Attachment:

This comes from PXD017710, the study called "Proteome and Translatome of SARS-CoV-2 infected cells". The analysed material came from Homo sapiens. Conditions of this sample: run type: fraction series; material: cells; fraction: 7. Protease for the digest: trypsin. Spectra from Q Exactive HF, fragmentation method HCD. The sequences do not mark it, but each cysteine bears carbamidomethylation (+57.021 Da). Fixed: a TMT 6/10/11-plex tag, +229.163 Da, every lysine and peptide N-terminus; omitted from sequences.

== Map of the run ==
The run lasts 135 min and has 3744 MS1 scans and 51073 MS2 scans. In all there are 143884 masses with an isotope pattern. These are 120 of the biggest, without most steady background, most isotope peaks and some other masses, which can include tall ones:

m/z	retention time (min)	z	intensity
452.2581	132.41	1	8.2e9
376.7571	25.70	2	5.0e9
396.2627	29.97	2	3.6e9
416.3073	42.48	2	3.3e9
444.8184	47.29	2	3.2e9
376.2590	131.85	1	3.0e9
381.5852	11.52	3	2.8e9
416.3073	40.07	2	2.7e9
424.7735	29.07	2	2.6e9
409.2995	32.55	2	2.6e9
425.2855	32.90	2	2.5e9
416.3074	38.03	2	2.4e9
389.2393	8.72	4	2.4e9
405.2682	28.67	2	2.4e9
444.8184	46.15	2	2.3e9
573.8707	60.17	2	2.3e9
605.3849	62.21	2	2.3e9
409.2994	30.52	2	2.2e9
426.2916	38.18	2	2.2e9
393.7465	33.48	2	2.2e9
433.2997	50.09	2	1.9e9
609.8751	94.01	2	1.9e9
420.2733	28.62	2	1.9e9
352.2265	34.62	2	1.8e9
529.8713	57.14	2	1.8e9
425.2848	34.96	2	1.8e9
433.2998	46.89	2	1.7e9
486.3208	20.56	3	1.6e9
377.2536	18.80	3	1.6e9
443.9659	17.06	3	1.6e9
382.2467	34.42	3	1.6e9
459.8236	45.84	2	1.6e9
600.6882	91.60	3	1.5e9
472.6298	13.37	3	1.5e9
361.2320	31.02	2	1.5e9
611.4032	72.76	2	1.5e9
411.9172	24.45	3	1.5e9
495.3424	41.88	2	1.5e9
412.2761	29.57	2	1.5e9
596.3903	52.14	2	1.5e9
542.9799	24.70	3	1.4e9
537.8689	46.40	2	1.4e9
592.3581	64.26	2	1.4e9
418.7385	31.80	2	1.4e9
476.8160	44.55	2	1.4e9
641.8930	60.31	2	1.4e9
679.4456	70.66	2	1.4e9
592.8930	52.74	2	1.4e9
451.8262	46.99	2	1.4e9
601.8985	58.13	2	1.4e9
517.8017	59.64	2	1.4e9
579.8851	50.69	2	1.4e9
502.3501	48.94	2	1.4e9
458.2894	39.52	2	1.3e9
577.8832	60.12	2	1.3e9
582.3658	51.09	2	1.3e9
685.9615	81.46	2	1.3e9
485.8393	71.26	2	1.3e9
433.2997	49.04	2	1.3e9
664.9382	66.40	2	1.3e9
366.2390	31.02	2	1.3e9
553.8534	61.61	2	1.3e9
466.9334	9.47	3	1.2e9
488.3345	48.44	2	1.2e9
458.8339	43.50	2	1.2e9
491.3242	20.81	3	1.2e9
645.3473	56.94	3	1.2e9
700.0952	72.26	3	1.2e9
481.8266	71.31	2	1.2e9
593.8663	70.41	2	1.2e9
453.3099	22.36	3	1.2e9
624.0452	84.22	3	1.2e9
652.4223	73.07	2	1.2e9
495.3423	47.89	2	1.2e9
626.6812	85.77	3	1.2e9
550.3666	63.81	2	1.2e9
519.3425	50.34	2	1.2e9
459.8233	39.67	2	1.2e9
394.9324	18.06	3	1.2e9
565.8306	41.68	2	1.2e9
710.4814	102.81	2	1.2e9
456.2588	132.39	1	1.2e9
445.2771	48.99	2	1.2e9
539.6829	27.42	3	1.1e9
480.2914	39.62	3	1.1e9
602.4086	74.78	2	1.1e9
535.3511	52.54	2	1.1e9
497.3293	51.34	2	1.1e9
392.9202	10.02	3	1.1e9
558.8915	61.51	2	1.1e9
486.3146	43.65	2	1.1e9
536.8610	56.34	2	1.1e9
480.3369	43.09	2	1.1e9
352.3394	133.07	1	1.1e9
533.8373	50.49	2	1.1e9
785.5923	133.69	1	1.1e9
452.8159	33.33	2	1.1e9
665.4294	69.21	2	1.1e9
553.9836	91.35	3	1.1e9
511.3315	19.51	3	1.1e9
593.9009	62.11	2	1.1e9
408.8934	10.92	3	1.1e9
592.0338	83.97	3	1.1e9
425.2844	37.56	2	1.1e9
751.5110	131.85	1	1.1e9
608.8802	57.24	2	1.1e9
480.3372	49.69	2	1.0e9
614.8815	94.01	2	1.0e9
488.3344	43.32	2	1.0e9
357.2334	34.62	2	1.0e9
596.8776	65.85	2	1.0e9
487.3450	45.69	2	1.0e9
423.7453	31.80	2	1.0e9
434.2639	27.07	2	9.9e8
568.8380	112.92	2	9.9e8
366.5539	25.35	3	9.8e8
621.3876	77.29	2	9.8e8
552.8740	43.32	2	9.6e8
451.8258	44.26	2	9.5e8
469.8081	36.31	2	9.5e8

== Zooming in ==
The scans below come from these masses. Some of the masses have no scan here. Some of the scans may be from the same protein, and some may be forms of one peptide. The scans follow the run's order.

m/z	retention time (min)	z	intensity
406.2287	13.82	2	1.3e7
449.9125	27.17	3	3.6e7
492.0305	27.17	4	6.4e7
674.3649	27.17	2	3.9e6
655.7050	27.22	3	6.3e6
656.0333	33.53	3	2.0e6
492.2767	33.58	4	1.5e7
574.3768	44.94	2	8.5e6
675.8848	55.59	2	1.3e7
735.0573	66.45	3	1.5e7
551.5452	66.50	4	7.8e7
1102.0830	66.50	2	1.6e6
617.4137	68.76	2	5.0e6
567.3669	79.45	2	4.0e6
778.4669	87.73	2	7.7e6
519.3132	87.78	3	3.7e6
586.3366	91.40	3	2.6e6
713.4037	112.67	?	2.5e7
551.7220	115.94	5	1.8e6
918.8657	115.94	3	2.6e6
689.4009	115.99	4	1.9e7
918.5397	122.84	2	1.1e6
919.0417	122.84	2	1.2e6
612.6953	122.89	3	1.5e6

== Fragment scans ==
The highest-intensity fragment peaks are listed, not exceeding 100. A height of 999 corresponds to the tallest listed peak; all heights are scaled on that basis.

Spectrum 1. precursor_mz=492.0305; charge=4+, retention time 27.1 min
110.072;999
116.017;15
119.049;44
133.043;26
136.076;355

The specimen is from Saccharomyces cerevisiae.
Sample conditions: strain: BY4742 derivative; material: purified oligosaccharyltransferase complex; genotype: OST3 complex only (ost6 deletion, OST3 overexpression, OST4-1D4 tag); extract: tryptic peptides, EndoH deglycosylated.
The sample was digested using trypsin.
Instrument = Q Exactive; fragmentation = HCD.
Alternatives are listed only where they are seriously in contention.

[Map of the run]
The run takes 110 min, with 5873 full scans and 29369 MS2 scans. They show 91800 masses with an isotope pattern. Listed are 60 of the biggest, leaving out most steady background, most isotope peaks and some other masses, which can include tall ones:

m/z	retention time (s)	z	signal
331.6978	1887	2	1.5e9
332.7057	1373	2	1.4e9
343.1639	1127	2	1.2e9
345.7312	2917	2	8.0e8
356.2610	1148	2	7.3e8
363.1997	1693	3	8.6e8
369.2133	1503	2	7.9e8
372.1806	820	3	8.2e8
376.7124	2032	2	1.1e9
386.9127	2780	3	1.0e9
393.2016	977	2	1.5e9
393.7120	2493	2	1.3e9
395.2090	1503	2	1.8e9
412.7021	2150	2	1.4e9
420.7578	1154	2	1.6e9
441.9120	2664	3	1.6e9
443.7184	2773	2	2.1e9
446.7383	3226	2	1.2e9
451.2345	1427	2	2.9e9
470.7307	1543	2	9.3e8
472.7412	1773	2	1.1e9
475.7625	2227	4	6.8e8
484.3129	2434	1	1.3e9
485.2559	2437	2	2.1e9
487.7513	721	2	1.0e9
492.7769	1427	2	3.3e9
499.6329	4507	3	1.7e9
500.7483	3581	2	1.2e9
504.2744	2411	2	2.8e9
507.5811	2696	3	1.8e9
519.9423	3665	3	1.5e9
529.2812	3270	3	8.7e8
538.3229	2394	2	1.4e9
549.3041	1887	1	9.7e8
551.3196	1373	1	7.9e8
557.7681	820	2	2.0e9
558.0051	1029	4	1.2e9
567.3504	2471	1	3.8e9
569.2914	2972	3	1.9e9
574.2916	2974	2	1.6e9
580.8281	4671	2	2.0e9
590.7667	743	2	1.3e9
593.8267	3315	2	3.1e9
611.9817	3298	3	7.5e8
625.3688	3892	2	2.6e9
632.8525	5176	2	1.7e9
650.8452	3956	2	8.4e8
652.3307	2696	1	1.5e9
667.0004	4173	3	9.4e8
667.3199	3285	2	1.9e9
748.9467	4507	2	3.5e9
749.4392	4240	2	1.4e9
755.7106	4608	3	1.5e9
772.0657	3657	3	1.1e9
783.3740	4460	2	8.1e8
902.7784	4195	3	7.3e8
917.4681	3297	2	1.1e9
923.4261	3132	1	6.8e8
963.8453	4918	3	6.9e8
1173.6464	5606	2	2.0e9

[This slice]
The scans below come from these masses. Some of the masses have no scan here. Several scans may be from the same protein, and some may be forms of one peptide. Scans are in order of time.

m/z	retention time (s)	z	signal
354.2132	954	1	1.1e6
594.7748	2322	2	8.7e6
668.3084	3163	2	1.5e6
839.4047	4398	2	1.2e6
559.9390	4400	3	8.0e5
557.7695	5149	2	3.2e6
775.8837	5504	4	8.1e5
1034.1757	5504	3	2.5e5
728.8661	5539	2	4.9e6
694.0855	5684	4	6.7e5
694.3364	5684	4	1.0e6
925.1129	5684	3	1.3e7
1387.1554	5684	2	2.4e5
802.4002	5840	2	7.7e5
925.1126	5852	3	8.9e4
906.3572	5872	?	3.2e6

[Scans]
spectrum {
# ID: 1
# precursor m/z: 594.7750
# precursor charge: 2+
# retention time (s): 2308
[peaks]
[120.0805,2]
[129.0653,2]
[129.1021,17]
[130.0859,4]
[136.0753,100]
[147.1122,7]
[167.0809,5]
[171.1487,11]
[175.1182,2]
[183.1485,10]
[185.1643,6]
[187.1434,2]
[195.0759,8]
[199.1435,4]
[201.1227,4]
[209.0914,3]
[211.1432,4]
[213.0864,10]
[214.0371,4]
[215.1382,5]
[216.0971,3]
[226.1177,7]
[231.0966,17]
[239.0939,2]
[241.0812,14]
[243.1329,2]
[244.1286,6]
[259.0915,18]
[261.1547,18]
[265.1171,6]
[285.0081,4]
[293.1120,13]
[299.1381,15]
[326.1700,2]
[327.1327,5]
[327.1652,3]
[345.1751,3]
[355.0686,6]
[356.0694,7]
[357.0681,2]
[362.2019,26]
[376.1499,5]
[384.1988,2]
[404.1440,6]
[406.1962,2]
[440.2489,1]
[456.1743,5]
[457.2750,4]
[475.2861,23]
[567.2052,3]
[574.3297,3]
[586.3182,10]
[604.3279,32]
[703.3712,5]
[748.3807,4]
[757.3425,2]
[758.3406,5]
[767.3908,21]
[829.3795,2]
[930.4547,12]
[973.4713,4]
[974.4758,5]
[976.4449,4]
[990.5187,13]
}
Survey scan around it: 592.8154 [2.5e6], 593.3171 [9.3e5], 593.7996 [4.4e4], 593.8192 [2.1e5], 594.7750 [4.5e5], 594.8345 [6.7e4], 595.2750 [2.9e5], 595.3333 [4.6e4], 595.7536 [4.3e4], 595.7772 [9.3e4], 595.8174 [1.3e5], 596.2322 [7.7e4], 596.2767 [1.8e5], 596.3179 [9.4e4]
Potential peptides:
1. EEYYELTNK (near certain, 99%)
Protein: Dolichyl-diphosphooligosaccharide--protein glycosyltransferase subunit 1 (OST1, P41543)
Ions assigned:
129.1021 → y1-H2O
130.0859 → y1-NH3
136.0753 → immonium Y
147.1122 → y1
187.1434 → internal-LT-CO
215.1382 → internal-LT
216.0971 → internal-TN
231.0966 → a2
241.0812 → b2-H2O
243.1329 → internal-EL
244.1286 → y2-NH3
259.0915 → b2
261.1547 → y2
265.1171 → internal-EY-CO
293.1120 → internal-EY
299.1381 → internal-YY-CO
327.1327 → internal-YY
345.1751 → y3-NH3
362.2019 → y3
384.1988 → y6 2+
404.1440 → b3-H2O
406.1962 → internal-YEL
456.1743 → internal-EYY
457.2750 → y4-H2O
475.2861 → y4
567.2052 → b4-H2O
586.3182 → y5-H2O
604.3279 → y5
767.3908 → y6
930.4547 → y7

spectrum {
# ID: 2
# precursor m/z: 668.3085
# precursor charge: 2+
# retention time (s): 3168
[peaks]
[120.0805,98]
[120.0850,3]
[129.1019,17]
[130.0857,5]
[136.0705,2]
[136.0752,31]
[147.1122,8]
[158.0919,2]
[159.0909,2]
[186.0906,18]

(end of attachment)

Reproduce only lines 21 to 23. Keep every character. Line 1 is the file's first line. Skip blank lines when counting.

605.3849	62.21	2	2.3e9
409.2994	30.52	2	2.2e9
426.2916	38.18	2	2.2e9